Factbox: Details emerge on Illinois pension reform deal

CHICAGO (Reuters) - Illinois legislative leaders on Friday revealed more specifics on the deal they reached on Wednesday to overhaul the state's under-funded public pension system.

State lawmakers are expected to take up pension reform next week.

Illinois has the worst-funded public employee pension system among the 50 states.

Here are details on the deal, according to an overview released by the Illinois House speaker's office:

* The retirement age for public workers who are currently aged 45 and under would gradually increase.

* For high-wage earners, the state would set a cap on the portion of their salaries used to calculate pension benefits.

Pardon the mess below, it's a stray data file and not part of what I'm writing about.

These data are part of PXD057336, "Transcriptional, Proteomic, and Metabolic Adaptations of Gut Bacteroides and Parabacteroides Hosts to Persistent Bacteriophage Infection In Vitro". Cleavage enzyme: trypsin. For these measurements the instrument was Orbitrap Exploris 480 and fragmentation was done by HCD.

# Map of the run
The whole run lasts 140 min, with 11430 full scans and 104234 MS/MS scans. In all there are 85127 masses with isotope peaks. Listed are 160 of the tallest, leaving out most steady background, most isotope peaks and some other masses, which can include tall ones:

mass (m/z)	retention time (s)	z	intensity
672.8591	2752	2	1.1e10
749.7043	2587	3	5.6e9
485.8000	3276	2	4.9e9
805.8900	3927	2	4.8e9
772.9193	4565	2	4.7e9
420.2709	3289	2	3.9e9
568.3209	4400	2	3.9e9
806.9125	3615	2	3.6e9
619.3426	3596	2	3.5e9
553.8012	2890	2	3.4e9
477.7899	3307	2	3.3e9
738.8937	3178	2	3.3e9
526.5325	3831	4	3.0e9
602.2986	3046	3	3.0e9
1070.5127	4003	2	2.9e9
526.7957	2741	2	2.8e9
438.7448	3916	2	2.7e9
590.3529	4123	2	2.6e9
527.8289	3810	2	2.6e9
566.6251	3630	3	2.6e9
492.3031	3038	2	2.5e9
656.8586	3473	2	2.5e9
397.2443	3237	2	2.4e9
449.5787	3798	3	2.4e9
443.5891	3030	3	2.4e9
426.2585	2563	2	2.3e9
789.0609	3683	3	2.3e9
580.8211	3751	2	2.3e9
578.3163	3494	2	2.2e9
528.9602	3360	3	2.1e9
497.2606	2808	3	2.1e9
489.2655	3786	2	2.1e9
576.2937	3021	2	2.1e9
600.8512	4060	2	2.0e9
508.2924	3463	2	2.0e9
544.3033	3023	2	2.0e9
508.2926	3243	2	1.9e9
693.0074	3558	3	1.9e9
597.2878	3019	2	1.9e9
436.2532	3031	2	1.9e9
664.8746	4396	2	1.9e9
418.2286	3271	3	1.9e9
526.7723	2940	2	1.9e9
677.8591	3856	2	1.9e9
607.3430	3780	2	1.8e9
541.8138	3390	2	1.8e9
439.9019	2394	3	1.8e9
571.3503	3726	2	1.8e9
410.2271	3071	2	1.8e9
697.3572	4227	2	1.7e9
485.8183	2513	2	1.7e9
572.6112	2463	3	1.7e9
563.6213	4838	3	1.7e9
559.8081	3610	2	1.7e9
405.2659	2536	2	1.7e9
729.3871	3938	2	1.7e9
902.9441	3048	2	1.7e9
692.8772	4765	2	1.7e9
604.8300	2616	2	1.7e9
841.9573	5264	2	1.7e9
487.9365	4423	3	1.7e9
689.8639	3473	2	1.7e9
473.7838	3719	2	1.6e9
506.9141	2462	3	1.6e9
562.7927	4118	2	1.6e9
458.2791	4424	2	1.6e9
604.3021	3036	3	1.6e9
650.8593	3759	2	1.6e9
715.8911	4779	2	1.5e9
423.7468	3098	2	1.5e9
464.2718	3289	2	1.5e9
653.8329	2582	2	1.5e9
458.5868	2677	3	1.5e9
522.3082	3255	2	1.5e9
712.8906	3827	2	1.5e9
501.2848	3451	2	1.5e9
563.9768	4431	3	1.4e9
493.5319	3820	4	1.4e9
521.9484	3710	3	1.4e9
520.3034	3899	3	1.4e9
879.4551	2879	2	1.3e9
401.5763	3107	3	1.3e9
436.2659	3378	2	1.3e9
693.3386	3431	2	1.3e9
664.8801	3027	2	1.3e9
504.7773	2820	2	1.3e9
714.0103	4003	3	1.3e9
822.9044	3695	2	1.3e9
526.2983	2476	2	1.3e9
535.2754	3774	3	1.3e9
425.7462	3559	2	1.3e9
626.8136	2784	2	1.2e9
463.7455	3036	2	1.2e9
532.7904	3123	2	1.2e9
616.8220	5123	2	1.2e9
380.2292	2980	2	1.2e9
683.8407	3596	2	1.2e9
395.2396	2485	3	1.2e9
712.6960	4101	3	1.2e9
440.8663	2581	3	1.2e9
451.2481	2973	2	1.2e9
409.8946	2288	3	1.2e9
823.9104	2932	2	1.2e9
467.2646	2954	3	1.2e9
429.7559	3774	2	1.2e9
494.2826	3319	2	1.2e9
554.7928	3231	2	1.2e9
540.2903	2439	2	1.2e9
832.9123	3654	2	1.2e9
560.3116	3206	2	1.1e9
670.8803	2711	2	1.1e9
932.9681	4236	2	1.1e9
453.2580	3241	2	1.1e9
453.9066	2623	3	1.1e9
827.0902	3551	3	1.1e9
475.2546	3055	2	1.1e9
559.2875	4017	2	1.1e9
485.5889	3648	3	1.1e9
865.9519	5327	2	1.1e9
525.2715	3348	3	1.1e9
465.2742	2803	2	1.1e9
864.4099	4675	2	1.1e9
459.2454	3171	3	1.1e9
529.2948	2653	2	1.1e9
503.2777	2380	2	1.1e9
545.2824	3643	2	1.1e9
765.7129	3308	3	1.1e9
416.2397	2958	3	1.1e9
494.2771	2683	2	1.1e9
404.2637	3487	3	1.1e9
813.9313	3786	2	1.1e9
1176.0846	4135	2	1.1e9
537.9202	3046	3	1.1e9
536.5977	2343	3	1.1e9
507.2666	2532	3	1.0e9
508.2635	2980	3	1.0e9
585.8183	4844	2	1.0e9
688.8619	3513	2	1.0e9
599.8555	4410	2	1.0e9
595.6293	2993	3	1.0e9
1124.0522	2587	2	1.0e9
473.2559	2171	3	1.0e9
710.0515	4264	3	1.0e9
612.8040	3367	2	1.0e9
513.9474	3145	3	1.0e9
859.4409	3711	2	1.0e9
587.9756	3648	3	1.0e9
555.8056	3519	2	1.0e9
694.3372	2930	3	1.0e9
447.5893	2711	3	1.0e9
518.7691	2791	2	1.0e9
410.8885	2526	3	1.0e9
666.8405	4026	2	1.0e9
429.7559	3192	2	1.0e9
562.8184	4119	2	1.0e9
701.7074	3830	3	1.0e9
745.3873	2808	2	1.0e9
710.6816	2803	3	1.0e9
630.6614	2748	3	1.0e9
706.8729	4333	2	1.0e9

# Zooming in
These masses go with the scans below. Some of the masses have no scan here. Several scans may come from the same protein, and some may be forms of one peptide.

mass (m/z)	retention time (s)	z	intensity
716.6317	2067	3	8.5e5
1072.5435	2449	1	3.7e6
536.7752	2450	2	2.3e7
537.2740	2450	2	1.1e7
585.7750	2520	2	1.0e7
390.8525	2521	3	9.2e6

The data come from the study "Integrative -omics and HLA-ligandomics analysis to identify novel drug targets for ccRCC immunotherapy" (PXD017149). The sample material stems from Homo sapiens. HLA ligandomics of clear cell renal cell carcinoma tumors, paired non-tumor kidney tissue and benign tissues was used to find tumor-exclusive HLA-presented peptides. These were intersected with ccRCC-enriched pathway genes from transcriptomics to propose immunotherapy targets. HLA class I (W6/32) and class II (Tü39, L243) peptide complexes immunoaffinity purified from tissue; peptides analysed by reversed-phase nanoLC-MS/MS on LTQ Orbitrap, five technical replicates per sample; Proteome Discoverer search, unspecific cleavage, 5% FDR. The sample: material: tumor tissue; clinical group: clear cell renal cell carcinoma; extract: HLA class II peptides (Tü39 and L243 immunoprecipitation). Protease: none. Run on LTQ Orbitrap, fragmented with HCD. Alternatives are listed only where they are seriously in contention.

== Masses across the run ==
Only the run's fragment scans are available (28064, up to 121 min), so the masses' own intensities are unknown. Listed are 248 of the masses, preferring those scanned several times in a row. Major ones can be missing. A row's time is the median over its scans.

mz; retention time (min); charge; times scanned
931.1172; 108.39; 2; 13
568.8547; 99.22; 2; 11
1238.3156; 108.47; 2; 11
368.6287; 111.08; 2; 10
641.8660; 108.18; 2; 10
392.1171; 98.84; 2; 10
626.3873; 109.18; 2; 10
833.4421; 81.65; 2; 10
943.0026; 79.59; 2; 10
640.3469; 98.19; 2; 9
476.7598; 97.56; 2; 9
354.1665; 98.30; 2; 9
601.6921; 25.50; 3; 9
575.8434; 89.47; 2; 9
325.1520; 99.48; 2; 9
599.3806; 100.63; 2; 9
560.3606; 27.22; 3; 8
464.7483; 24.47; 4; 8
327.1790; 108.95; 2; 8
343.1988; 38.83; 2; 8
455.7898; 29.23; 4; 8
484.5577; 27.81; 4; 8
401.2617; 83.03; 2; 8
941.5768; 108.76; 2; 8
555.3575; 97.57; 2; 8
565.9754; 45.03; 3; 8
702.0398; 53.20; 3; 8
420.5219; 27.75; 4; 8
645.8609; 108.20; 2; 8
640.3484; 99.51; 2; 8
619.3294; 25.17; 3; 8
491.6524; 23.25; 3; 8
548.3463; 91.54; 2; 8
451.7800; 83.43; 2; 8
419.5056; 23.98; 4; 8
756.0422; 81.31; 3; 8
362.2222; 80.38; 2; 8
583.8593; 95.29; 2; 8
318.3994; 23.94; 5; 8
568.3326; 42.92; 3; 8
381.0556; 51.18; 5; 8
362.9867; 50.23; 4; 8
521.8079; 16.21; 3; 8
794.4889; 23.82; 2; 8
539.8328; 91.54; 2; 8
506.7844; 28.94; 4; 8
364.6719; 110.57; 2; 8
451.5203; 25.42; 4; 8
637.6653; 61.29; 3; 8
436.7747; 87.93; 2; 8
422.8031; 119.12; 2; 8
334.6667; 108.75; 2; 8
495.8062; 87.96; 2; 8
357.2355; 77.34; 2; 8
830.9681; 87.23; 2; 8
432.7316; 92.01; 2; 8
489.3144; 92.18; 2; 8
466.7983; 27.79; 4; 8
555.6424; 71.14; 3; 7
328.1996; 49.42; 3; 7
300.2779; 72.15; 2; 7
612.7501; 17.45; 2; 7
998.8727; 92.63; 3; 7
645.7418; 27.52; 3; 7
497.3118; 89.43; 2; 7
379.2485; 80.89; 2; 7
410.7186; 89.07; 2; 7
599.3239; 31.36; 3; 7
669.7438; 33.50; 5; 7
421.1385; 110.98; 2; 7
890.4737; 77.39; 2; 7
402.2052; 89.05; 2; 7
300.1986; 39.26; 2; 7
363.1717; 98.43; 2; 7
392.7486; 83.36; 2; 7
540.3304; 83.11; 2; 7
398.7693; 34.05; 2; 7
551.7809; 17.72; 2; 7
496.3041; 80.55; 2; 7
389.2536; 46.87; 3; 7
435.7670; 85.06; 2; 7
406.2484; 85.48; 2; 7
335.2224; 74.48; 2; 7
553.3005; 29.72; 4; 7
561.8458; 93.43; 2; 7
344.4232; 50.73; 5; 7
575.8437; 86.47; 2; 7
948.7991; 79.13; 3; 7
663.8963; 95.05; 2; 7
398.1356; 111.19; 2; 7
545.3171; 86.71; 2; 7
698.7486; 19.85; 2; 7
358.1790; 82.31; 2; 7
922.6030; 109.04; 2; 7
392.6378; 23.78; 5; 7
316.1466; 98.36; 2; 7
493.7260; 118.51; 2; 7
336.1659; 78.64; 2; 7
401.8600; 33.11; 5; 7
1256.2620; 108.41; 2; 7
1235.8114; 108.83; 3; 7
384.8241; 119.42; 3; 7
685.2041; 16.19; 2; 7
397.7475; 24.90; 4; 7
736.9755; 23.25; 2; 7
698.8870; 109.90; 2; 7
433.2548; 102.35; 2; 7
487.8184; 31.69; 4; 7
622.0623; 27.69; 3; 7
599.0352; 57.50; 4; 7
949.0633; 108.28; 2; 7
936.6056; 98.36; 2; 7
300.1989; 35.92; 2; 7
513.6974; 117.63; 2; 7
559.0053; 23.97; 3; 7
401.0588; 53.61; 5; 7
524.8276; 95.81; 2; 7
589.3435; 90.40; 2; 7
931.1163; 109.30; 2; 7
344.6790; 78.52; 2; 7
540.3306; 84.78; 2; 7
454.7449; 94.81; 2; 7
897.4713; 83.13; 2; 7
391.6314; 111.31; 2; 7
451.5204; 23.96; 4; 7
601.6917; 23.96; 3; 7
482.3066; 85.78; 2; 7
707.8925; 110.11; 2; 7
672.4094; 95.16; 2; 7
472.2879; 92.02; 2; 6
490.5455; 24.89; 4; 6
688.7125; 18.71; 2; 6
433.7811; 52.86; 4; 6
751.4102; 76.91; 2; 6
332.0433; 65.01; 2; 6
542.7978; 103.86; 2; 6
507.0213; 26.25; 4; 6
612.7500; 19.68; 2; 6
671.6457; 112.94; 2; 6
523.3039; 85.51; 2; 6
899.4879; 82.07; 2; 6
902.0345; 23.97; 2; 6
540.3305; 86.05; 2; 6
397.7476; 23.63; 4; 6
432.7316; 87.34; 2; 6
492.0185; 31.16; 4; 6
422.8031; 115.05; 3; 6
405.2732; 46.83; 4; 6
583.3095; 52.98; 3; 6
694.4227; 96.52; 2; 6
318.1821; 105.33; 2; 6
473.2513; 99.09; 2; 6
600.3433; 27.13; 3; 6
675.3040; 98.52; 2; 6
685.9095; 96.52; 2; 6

* The current 3 percent annual cost-of-living adjustment (COLA) for retirement pay would be subjected to a formula aimed at benefiting longer-term, lower earning workers. Increases would be tied to the inflation rate.

* COLAs would be suspended for anywhere from one to five years, depending on the age of the worker.

* Workers would see a 1 percent decrease in their required pension contributions.

* Workers looking for an alternative to state-funded pensions would have the option of contributing toward a 401(k)-like investment vehicle.

* Illinois would contribute $364 million to the public pension fund in FY 2019 and $1 billion annually thereafter through 2045, or until the system reaches 100 perfect funding.

* Illinois state-employee pension funds would have a right to go to court to force the state to make its required pension payments.

* Illinois pension systems could not use pension funds to pay healthcare costs.

(Reporting by Tom Polansek; editing by Andrew Hay)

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